Multiple sclerosis (MS) is a chronic autoimmune disease that affects the central nervous system, including the brain, spinal cord, and optic nerves. An estimated one million Americans live with MS. Pain, muscle spasms, fatigue, and other MS symptoms can affect someone’s entire life—including their sleep.
“When someone has multiple sclerosis, their immune system attacks their brain and spinal cord,” says Jacob Hascalovici, MD, PhD, co-founder and chief medical officer of clearing.com. “During these attacks, nerve coatings get damaged and the nerves cannot easily relay messages as well, so the body and brain have trouble communicating.”
Hascalovici adds that the difficulties of dealing with MS and the pain that often goes along with it can be tiring enough on their own—but many of the medications used to treat MS can also make it difficult to get enough sleep.
MS and sleep: What’s the connection?
Hascalovici explains that there may be other factors contributing to the challenge of getting enough sleep while living with MS—including vitamin D deficiency, being sedentary, issues related to muscle function or bladder control, and emotional challenges like the depression that can accompany MS.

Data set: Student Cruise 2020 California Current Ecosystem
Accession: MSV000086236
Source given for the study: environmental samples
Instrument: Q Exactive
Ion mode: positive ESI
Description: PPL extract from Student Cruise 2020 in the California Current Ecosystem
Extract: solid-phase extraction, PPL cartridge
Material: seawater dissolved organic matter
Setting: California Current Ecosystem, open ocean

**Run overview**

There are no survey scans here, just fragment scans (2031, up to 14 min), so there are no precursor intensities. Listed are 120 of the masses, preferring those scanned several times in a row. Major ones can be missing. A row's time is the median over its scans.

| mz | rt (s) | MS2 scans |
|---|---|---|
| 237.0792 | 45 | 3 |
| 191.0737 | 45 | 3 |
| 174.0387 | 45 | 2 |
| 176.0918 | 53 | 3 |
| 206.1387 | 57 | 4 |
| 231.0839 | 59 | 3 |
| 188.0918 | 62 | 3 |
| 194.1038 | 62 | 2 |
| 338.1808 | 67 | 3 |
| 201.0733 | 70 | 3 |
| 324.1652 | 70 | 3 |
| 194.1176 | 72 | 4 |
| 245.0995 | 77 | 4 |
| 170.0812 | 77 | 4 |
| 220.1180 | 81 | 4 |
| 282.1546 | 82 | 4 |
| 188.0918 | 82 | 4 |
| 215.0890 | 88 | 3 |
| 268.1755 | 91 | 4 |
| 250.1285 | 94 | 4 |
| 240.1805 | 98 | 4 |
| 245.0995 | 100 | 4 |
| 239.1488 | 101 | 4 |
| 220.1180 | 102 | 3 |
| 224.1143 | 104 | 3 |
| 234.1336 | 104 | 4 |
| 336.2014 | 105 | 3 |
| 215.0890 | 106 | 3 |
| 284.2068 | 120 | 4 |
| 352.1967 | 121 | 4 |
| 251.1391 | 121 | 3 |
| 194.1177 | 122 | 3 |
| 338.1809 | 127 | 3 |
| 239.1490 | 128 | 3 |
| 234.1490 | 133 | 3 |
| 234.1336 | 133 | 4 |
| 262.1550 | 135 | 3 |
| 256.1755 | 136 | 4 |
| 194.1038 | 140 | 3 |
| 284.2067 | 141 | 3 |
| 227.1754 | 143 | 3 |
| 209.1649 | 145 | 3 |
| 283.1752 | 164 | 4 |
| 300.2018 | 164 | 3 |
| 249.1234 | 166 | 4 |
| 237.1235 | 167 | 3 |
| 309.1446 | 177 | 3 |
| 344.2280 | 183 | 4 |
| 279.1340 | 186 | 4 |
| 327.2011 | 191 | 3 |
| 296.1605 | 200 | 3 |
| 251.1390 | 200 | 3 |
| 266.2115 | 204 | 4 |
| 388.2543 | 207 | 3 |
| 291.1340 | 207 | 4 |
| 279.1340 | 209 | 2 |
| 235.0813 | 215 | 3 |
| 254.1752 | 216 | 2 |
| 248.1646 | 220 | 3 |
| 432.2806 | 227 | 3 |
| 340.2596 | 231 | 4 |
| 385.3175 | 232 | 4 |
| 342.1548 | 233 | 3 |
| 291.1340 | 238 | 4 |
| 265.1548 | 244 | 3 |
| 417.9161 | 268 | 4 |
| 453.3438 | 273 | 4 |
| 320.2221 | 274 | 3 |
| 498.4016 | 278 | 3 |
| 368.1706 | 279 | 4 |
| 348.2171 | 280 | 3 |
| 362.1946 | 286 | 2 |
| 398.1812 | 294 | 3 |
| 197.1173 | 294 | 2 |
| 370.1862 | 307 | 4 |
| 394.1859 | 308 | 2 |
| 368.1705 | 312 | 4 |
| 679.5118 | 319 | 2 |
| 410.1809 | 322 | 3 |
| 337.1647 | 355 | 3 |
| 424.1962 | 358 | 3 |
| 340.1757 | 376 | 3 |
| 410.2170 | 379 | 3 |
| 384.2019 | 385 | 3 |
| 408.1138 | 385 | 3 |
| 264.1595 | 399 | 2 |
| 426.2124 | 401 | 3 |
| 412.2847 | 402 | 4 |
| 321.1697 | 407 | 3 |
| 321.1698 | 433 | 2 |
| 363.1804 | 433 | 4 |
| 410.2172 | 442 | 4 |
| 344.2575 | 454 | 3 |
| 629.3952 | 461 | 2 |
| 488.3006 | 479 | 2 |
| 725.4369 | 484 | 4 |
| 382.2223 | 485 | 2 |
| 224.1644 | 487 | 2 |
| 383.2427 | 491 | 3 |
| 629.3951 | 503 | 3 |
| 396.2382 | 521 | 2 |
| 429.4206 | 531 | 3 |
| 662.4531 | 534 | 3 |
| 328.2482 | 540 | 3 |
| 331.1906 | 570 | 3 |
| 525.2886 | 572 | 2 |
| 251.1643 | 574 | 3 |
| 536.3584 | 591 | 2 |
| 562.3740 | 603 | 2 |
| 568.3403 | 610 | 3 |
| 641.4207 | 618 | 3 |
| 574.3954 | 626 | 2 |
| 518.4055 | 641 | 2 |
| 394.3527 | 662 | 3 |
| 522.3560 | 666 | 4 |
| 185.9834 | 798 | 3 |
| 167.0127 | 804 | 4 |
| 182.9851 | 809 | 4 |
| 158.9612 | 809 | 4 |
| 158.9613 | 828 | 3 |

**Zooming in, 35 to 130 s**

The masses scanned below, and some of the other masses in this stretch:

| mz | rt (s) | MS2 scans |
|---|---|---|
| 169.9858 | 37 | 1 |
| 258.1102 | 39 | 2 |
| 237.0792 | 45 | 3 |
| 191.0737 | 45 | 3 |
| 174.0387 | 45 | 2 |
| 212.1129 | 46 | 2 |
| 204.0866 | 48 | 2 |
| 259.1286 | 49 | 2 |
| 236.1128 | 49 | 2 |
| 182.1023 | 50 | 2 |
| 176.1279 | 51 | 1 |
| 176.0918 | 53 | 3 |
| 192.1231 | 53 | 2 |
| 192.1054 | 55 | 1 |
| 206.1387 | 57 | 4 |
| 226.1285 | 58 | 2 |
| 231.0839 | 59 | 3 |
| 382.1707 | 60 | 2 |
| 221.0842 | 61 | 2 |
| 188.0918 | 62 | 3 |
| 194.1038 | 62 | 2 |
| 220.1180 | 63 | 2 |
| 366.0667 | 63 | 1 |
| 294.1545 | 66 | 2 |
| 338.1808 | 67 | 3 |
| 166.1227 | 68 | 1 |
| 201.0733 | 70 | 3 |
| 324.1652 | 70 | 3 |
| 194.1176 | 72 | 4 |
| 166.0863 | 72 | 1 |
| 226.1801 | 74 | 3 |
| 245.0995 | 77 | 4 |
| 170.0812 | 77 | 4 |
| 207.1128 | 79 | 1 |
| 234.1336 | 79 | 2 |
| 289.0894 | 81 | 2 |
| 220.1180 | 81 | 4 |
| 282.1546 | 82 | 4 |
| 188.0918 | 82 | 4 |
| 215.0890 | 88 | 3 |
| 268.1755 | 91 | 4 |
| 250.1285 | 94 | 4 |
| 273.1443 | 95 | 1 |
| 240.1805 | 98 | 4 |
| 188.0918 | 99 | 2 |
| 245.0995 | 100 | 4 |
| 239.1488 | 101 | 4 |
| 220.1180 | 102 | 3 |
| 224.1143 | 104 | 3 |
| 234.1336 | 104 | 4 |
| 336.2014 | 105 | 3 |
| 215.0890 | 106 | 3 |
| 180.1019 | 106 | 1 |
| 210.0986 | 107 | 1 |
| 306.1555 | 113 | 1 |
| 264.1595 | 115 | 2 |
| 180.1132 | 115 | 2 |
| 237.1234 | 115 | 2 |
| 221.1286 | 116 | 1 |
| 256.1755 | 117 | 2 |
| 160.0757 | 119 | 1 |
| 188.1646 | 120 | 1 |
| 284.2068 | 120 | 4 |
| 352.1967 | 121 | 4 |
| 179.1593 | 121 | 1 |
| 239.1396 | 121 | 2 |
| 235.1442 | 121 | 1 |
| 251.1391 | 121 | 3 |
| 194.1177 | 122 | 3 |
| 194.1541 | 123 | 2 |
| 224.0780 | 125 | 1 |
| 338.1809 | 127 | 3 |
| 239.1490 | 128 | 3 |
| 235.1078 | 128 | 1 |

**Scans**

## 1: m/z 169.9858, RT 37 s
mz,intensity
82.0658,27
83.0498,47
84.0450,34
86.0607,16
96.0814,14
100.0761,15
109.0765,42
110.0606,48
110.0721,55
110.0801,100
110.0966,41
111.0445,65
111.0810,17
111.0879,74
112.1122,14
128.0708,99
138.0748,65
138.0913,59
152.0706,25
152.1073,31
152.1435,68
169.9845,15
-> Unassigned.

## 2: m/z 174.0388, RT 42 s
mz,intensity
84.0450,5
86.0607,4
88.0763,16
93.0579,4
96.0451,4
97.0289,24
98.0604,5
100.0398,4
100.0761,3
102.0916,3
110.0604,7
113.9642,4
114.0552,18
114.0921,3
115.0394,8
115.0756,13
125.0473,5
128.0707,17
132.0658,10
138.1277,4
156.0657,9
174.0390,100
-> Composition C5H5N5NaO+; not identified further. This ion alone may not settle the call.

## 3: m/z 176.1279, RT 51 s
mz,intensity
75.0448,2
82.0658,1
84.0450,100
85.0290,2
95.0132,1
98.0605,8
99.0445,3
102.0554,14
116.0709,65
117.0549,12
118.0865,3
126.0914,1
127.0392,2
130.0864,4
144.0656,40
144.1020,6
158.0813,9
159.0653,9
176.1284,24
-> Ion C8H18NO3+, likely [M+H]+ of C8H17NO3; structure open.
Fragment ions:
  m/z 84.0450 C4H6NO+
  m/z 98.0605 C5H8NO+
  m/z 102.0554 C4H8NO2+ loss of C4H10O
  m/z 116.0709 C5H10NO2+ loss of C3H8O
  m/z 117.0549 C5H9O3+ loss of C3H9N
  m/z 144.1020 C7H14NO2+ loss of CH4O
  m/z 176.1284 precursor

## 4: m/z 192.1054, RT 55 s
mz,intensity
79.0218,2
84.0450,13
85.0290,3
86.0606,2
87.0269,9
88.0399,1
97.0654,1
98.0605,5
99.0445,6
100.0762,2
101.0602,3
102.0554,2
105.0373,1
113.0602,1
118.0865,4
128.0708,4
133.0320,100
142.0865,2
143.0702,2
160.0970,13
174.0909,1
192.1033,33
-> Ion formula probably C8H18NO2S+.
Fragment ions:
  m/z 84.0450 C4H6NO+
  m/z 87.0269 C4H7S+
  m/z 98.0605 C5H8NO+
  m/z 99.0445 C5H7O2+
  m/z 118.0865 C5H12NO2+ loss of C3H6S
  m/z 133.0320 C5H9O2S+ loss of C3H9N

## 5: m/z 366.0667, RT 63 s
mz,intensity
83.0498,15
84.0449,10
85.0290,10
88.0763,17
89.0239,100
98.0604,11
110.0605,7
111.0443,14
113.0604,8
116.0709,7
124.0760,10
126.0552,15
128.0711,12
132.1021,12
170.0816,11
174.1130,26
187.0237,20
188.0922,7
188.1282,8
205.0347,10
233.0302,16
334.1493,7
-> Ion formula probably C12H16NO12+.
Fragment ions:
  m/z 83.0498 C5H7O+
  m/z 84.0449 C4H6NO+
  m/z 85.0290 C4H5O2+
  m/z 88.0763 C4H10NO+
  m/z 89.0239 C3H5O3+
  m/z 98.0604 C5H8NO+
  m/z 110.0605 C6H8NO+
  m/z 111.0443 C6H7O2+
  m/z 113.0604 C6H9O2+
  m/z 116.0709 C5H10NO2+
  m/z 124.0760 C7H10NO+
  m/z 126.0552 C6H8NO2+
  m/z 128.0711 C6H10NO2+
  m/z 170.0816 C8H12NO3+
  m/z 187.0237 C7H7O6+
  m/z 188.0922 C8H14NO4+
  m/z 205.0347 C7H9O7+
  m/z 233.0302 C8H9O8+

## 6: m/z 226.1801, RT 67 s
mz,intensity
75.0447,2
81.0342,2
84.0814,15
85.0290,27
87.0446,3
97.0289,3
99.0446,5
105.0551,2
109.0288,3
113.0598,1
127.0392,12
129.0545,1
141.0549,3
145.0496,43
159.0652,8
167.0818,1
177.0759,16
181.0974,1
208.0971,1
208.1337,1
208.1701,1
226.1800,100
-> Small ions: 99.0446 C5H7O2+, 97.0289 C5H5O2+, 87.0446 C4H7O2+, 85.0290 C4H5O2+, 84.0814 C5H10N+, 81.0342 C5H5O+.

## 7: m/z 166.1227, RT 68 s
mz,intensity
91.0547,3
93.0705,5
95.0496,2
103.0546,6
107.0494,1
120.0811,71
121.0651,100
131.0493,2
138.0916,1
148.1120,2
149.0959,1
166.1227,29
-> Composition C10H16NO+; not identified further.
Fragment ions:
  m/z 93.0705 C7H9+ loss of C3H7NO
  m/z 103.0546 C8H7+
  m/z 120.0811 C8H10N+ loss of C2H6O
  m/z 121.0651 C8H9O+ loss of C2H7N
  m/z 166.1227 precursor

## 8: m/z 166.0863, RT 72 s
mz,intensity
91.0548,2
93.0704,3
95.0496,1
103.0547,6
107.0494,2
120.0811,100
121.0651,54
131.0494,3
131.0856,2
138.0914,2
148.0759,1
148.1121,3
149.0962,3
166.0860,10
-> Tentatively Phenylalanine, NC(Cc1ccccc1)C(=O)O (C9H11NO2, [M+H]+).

Fatigue affects up to 90% of people with MS. Bladder issues are also common. Nocturia, when the need to urinate can wake someone from their sleep, affects as many as half of those with MS. As if these aren’t enough, chronic pain can leave someone only dreaming of a good night’s sleep.
“MS can also disrupt the body’s circadian rhythm, which regulates the sleep-wake cycle, leading to difficulties falling or staying asleep,” says Sean Marchese, RN with The Mesothelioma Center at Asbestos.com. He adds that medications to reduce inflammation during MS flare-ups, such as corticosteroids, can cause insomnia.
“Overall, people with MS often report problems with sleep,” says Marchese, “and addressing these issues may improve the overall quality of life and disease management.”
MS and other conditions that affect sleep
Sleep disturbances are extremely common in people with MS. These include:
- Restless legs/body syndrome
- Circadian rhythm disorders
- REM sleep behavior disorder
- Sleep-disordered breathing
How to sleep better with MS
Bethany Torkelson, 26, works with Saatva in Nashville, Tenn. Only two years, ago she was diagnosed with MS. Her dad also had been diagnosed with MS around the same age. That’s why she recognized that her symptoms—excessive fatigue, colorblindness in one eye, and numbness on one side of her body—might be MS. Scans and tests confirmed the diagnosis.
Torkelson says she had to learn how to live with MS—including how to be able to get the sleep she needs. Besides a four-hour infusion of medication every six months, Torkelson says, “I still have to be really mindful of what I can and can’t do.” She has had to learn to be aware of and minimize stress. During the summer, she has to avoid excessive heat, which she says can trigger a flare.
The first step to sleeping better with MS, Torkelson says, is being thorough with your doctor about all your symptoms so they can be properly managed.